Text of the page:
14. Mugabe: 'I can punch you to prove I'm still here'

    Zimbabwe's long-serving President Robert Mugabe gave short shrift to a journalist's question about who could succeed him during an interview to mark his 92nd birthday.

    "Why do you want a successor?" He asked the interviewer. "You want me to hit you so that you fall down for you to feel that I'm still here?", the state-owned Herald newspaper quotes him as saying

    Mr Mugabe, who's been in power since 1980, said that he's not going to retire in the middle of this term, which began in 2013.

    "Why would I accept the office if I had an ailment or I am sick or I can't do it?" he asked.

    Robert Mugabe
  15. Zambia's deputy opposition leader charged

    We had reported that the deputy leader of Zambia's main opposition UPND party Geoffrey Mwamba was being questioned by police (see 12:41 entry).

    Our reporter in the capital, Lusaka, Meluse Kapatamoyo now says that he has been formally arrested and charged.

    The charges relate to comments he made on Wednesday which some have complained threatened the life of the president.

    He told his cheering supporters, who were earlier tear-gassed outside a police station in Lusaka, “I want to remind [President] Edgar Lungu today that now I will go for your throat".

  16. Who is al-Shabab journalist Hassan Hanafi?

    Somali journalist Hassan Hanafi was sentenced to death by firing squad by a Mogadishu court on Thursday after conspiring with the al-Shabab militant group in the killing of five fellow reporters.

    Hanafi was a household name to many radio listeners in Somalia after joining the popular Quran FM station, reports the BBC's Abdinoor Aden.

    He left in 2006 to become an online reporter for a leading Somali website.

    He later joined al-Shabab and ran a secret bureau, monitoring news and threatening any reporter who spoke out against al-Shabab or portrayed the group in a bad light.

    He would summon the offending journalists to meet him at his car.

    Some were killed on the spot while others wisely declined and went on to flee the country.

    You can read more on Hanafi here.

    Hassan Hanafi
  17. Zambia opposition deputy leader questioned by police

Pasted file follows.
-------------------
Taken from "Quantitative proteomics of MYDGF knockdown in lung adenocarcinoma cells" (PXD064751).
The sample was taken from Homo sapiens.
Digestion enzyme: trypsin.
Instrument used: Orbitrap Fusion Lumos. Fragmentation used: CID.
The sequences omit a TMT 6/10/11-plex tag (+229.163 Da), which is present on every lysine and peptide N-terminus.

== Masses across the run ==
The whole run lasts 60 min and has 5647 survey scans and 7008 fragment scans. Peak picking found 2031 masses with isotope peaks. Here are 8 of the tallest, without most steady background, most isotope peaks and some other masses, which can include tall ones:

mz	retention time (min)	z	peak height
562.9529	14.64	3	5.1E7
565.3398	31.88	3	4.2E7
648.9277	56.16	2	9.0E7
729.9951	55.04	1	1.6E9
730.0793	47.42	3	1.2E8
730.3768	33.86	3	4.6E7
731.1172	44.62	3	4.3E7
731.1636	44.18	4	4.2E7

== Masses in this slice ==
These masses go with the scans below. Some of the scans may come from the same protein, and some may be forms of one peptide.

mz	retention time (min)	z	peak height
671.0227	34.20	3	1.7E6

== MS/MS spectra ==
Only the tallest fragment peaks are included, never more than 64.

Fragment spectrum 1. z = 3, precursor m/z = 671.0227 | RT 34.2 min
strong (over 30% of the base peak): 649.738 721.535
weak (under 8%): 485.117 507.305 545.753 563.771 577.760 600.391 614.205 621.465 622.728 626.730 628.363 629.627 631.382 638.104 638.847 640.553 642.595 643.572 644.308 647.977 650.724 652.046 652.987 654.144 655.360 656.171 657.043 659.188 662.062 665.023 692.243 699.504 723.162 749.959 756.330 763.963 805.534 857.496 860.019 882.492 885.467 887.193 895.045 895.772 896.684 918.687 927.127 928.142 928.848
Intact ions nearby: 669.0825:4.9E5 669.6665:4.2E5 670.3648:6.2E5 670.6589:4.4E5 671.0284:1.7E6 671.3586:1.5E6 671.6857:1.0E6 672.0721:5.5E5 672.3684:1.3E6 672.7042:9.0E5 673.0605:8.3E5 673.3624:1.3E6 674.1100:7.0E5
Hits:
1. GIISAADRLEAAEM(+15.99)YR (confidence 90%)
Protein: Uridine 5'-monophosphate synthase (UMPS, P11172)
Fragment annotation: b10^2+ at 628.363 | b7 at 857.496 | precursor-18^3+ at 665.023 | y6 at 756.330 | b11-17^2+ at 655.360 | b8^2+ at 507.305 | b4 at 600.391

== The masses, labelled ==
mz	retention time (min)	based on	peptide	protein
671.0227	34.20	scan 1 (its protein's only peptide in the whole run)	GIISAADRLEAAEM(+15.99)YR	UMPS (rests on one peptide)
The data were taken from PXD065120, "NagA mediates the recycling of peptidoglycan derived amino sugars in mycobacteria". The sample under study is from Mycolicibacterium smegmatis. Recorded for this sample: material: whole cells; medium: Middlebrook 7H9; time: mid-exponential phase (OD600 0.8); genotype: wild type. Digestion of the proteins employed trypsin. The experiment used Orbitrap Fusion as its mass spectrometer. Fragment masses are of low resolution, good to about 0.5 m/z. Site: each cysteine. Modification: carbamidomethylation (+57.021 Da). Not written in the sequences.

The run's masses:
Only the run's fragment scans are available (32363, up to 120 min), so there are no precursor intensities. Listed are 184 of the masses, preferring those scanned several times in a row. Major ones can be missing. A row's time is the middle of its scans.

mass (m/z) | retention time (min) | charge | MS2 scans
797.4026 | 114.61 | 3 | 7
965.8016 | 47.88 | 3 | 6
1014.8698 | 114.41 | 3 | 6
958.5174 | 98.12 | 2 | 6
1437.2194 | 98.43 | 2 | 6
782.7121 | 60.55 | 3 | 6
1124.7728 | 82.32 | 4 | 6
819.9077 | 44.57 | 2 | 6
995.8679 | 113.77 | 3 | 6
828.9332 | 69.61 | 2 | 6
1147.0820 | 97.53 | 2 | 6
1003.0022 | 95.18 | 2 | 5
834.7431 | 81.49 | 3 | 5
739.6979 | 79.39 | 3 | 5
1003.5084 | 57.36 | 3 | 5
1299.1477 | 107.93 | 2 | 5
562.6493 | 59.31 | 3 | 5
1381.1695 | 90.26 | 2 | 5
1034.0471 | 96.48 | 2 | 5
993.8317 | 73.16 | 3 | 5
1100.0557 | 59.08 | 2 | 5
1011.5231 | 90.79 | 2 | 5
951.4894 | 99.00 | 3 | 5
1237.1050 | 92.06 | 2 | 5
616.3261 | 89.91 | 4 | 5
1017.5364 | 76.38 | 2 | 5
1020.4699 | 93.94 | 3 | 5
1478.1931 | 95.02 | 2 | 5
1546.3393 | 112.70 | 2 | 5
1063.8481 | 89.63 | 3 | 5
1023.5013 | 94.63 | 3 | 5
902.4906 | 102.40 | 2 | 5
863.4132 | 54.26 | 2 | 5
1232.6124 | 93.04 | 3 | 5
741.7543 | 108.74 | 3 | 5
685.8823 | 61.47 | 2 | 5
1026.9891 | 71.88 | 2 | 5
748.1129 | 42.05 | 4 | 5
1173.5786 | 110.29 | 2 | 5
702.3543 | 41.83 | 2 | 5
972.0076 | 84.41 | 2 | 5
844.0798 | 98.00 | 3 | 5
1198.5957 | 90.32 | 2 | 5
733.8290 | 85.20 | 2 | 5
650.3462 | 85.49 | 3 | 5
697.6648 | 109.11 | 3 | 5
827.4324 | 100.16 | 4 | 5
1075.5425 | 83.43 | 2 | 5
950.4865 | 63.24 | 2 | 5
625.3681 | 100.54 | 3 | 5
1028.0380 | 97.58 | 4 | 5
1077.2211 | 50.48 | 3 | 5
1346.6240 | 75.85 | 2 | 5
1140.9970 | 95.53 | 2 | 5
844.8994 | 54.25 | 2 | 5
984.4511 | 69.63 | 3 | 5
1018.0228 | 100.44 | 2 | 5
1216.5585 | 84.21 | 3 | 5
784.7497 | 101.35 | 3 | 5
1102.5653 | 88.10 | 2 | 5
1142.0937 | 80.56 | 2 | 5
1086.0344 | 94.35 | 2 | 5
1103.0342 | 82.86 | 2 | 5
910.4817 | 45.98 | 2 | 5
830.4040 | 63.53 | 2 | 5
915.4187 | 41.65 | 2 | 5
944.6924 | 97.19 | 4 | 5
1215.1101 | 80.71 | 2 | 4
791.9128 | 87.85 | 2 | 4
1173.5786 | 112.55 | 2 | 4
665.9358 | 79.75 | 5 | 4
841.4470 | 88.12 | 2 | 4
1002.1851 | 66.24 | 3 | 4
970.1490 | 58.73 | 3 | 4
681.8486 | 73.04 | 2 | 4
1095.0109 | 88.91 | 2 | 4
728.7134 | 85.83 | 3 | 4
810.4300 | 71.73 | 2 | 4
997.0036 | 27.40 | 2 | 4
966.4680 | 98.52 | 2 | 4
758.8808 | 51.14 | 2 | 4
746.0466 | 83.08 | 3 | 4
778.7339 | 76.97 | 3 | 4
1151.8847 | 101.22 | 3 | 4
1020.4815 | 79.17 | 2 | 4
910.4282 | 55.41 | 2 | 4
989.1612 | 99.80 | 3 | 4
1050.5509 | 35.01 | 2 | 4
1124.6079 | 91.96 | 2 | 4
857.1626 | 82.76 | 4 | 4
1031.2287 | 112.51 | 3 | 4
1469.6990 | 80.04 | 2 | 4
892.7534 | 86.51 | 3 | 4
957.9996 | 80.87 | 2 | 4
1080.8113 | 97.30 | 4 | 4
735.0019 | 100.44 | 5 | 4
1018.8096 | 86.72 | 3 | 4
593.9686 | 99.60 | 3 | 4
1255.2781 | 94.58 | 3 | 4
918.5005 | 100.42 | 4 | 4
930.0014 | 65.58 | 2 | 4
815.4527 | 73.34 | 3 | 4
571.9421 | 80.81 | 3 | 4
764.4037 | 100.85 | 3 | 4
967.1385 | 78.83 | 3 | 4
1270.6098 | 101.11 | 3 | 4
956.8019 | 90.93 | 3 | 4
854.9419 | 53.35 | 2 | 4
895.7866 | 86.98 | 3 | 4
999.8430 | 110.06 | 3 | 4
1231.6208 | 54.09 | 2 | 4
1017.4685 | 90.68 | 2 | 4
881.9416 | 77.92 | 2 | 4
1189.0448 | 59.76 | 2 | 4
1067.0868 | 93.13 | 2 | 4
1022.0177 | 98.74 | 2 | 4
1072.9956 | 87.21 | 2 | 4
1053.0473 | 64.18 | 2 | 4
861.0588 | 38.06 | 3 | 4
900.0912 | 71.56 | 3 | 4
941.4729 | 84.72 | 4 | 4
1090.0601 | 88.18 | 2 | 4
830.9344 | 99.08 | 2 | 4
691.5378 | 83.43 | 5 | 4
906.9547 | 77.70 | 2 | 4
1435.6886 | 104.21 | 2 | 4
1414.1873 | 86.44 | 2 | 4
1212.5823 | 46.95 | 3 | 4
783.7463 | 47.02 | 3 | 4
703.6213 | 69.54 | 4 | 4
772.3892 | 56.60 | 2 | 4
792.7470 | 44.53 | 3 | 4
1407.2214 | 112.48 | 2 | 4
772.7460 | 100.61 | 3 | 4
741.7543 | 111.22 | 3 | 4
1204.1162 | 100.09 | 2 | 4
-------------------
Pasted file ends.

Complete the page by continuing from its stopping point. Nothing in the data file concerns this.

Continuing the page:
Supporters of Zambia's opposition United Party for National Development (UPND) have gathered outside a police station in the capital, Lusaka, reports the BBC's Meluse Kapatamoyo.

    Scene outside the police station

    The party's vice president Geoffrey Mwamba was taken there for questioning earlier today, but it is not exactly clear why, our correspondent says.  

    She says it could be in connection with complaint against Mr Mwamba that he made a threatened the life of President Edgar Lungu.

    But it could be to do with an earlier police raid on Mr Mwamba's offices.

    The UPND's leader Hakainde Hichilema has joined the crowds to lend his moral support.  

    Zambia's opposition have been complaining of police harassment in recent weeks.

  18. Ebola crematorium shut its doors in Liberia

    In the midst of Liberia's Ebola crisis, a crematorium was hastily expanded as it was being overwhelmed with bodies. 

    Now that the Ebola outbreak is over the BBC's Jonathan Paye-Layleh went to the crematorium in Boys Town, near the capital, Monrovia, to find its doors shut.


    While he was there he met 28-year-old Brian Jiplah who was one of the people who volunteered to cremate over 3000 bodies of people who died after contracting Ebola.

    Brian Jiplah

    Mr Jiplah recalled the volume of bodies he had to work with at the height of the crisis:

    Quote Message: We would pack about 500-600 bodies together, cover them with wood, and then pour gasoline and sawdust on them to set them on fire. After burning, we would then return the next morning to pack the bones."

    More than 4,000 people died of Ebola in Liberia.

    The US Centers for Disease Control and Prevention advised that cremation was the safest way to deal with the victims' bodies.

    But cremation was not part of the Liberian tradition.

  19. Trying to survive by Lake Chad

    The BBC's Stuart Phillips has been filming in Chad, finding out about the impact of climate change there.

    One of the most obvious changes is the shrinking of Lake Chad - it's reduced by nearly 90% in the last 50 years.

    Stuart snapped these women drawing water from a well that was once covered by the lake.

    Drawing water from Lake Chad

    Fishermen can still get a daily catch from the lake, but they complain that the amount of fish they're netting is getting smaller.

    They're not allowed to fish in deeper water because of the security threat from Boko Haram, and there is more competition between fishermen due to the shrinking lake.


    Some fishermen are turning to farming. As the lake recedes fertile land is being made available and farming is proving more profitable than fishing at the moment.    

    The film crew in the village of Bolo, western Chad, caught the attention of some local children, interested in what they were doing: 

    Women in a village near Lake Chad
  20. South African DJ sentenced to 20 years for murdering girlfriend

    Milton Nkosi

    BBC Africa, Johannesburg

    Former Jozi FM DJ Donald Sebolai has been sentenced to 20 years in prison. He was found guilty of murdering his girlfriend Dolly Tshabalala. 

    Dressed in a light blue shirt and khaki trousers Sebolai broke down and cried. He was embraced by family members who were in the gallery. 

    The judge said that he believed a harsher sentence than the prescribed minimum was appropriate.